Hours after it fired along the LoC, Pakistan on Tuesday agreed to stop firing along the international border in the Jammu region. The Pakistan Rangers -- counterparts of the Border Security Force (BSF) -- assured BSF officials that they will allow farmers to tend to their crops right up to the zero line.
"Pakistan, though denied of having started violation of the ceasefire agreement, agreed to allow normal activity along the border so that farmers can come to fields right up to the zero line," said BSF DIG JC Singla after the flag meeting held at octroi post, RS Pura sector. The meeting lasted for about three hours and ended at about 3pm.
Even as Pakistan agreed to hold fire along the border, once again it fired along LoC in Poonch district early on Tuesday morning. Pakistan fired along the Gambhir area in Bhimbher Gali sub-sector at 5am. Army responded in a calibrated manner and both sides exchanged fire for about two hours. The firing ended at about 7am. Jammu and Kashmir shares about 200-km international border and about 800-km Line of Control with Pakistan.
Pakistan agreed to hold a flag-meeting -- a routine process to sort out issues along the border -- after declining it twice. It had resorted to heavy firing all along the IB for 15 days, resulting in the death of a BSF soldier and leaving 10 injured. About 20 civilians have also been injured.
Firing has hit farmers as well, as they are not able to attend to their fields up to the zero line. The fence has been erected inside the territory but there are fields beyond it.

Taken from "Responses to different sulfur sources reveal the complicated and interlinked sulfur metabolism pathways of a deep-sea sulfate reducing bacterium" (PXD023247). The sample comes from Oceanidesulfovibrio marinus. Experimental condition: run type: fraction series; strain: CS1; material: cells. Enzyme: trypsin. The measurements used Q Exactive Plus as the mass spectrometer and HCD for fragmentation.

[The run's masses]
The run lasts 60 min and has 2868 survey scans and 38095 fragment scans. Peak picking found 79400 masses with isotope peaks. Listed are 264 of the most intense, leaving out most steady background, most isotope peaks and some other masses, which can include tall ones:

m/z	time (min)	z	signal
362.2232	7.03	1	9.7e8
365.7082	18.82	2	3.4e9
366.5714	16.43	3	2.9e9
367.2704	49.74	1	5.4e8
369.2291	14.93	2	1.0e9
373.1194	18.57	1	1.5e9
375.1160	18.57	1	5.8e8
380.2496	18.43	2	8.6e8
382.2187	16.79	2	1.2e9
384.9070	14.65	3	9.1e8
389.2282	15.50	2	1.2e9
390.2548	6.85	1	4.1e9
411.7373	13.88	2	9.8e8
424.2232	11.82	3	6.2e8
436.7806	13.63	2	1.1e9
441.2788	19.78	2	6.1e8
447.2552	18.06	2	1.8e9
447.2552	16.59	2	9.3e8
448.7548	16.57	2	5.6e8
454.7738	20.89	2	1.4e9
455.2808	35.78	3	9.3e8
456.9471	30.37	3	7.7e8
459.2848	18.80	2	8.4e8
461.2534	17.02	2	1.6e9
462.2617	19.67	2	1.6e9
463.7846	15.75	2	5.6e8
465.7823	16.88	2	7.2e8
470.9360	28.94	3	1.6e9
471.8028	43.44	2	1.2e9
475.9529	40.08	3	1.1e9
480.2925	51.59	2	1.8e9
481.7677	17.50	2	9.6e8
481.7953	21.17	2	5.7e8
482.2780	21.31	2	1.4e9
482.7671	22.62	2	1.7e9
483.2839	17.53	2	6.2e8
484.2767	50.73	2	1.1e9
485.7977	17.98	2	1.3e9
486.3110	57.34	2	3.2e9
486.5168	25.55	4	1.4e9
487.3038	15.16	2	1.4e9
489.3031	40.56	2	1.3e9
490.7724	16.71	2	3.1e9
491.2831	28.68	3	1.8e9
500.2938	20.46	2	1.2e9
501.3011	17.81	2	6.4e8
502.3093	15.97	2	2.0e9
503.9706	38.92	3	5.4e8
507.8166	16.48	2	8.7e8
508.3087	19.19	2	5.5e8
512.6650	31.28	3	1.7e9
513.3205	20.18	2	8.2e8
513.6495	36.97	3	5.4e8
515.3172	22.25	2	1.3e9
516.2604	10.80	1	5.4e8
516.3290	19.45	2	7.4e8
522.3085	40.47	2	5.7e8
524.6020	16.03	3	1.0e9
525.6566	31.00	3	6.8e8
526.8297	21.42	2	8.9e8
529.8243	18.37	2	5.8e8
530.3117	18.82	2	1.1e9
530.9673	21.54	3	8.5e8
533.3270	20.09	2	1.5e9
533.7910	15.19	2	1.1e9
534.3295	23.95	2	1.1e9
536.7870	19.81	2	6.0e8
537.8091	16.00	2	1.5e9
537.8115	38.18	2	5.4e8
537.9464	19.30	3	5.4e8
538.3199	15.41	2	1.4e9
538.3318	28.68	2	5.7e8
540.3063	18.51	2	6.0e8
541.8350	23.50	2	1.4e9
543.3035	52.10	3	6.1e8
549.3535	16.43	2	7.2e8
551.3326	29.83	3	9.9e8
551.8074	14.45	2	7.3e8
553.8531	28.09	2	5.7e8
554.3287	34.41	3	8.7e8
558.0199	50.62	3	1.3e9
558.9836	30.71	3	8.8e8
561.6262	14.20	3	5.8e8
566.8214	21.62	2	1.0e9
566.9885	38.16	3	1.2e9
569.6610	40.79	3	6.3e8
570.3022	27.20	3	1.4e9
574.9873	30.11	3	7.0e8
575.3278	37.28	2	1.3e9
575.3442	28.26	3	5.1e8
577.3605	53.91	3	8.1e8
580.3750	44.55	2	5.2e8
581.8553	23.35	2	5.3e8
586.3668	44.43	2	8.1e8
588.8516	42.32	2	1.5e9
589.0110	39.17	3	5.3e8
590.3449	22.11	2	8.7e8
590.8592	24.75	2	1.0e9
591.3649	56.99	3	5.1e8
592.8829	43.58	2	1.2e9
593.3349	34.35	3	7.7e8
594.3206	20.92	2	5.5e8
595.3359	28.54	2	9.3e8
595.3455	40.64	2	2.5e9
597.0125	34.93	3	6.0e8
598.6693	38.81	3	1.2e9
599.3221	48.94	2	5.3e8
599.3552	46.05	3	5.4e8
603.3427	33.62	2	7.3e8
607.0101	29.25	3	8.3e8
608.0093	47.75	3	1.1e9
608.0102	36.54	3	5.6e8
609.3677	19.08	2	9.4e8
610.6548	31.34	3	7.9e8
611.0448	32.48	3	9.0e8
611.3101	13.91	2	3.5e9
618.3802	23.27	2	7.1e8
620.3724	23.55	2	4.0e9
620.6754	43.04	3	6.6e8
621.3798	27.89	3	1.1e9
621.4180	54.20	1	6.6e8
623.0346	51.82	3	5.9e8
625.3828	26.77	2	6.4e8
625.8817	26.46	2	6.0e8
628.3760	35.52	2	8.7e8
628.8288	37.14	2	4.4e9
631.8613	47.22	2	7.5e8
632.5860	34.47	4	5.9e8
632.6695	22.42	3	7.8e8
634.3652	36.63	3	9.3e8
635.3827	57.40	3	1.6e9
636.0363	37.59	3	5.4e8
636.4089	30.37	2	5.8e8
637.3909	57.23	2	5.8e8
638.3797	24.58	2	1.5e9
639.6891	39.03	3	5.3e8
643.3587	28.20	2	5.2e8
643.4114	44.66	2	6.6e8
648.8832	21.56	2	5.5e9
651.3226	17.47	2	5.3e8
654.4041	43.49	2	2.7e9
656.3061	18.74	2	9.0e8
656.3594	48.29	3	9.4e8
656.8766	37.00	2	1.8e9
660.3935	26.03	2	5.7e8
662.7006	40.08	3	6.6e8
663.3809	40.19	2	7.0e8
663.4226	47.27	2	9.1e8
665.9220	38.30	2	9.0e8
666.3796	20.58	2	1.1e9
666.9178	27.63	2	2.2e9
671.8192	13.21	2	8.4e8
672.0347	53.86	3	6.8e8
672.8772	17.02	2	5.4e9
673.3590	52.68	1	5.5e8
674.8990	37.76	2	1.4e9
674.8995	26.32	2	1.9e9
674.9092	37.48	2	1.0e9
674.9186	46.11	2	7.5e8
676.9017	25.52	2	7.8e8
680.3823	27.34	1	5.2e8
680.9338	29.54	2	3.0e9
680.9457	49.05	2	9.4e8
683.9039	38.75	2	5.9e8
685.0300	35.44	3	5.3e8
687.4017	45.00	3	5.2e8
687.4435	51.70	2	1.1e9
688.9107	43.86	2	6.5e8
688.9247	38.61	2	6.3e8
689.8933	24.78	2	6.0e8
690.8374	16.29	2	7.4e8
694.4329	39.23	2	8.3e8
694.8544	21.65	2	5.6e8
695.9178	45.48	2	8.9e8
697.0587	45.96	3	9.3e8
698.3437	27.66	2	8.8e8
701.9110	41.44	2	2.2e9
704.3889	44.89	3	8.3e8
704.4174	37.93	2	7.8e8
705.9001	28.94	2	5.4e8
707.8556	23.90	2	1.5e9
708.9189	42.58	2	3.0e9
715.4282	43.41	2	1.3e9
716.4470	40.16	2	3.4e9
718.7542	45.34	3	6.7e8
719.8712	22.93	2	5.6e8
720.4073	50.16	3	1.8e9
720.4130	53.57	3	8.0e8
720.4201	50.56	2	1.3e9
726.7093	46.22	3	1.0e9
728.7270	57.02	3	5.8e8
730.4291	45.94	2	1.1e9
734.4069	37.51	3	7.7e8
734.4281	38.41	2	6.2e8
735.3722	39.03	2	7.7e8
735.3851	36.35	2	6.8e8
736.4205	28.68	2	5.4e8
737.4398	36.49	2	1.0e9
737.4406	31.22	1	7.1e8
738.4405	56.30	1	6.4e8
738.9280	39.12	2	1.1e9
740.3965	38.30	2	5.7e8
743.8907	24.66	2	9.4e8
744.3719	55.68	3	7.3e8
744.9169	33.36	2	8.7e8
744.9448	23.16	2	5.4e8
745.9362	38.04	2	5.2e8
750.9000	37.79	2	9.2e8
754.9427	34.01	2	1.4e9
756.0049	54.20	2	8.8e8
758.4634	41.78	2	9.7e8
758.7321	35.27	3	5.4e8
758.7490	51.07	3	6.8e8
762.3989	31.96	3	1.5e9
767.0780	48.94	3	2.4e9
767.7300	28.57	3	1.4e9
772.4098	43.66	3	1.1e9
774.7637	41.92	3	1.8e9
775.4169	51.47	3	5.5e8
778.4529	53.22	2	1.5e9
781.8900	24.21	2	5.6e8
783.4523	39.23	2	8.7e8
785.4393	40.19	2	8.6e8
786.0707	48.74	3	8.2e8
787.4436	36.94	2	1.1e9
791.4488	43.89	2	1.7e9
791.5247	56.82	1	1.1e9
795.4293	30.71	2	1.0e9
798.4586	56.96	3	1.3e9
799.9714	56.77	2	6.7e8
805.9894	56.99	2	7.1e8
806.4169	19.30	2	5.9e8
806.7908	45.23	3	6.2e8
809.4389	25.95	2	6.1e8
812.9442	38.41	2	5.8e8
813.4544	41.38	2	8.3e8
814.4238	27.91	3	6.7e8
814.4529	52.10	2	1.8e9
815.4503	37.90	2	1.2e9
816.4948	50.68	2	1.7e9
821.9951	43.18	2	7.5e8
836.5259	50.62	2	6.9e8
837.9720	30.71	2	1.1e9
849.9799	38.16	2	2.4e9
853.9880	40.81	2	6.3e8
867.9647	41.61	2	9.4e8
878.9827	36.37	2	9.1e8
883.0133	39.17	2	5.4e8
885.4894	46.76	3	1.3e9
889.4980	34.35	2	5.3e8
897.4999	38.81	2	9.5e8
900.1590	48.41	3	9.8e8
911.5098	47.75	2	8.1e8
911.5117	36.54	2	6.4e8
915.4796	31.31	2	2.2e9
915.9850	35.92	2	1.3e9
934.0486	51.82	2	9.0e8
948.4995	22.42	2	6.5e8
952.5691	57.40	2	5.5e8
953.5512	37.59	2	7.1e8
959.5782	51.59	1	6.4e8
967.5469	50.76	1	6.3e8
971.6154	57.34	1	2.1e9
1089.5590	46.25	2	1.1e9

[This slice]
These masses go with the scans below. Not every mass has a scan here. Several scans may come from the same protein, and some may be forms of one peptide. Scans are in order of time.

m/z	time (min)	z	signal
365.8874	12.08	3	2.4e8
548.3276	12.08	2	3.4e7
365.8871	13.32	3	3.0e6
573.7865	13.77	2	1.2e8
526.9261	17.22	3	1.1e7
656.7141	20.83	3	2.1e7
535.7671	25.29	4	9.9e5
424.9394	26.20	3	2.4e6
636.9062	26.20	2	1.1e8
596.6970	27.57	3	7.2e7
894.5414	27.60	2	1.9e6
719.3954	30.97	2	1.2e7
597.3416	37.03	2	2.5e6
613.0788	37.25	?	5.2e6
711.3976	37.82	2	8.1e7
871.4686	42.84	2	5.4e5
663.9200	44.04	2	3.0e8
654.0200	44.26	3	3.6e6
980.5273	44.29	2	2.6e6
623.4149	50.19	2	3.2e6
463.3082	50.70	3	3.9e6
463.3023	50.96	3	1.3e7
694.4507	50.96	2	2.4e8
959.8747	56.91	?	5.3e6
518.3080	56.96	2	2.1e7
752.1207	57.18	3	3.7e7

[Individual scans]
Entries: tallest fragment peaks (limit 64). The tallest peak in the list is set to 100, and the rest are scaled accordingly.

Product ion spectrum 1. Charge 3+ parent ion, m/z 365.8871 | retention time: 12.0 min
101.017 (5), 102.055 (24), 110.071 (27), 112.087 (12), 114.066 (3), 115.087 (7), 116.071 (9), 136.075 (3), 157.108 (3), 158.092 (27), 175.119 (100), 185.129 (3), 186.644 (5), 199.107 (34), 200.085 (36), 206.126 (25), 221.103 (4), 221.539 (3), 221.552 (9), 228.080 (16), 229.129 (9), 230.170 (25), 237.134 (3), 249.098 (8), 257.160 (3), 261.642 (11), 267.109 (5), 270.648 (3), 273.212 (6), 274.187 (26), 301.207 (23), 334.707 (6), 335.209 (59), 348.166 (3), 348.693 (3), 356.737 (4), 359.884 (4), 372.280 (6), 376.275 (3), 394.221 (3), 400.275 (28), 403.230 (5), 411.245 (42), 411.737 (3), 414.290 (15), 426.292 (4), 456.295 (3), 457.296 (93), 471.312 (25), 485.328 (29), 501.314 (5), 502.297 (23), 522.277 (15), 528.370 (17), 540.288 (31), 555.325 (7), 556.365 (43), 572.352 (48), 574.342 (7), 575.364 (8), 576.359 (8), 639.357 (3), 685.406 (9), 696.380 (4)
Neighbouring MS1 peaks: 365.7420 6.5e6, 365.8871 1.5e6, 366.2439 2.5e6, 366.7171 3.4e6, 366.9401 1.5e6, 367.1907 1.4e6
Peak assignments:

The Pakistani delegation that arrived in the Indian territory was led by Brigadier Mateen, sector commander, Pakistan Rangers, Sialkot.
BSF officials said Rangers categorically denied having started the firing and put the blame on India. Rangers also gave details of casualties inflicted by India, which was denied by the latter. BSF officials gave details along with heavy casualties suffered by India along with strong proofs.
Pakistan had finally given positive response for flag meeting on Saturday. Both sides also agreed to cut elephant grass and thick bushes along the border so that visibility becomes clear and both sides are in knowledge of movement across the border.
The move is significant as there have been reports, and intelligence inputs also, that Pakistan had been trying to push in terrorists along the IB and is trying to take advantage of firing and elephant grass -- as movement through the growth is not easy to detect.
There has been no incident of major firing along the border since Friday. India and Pakistan had agreed on ceasefire along the border in J&K in 2003, but this year there have been about 200 incidents of the violation, including about 80 along the IB.
BSF DIG Singla said both sides also agreed to hold regular flag meetings to sort out differences.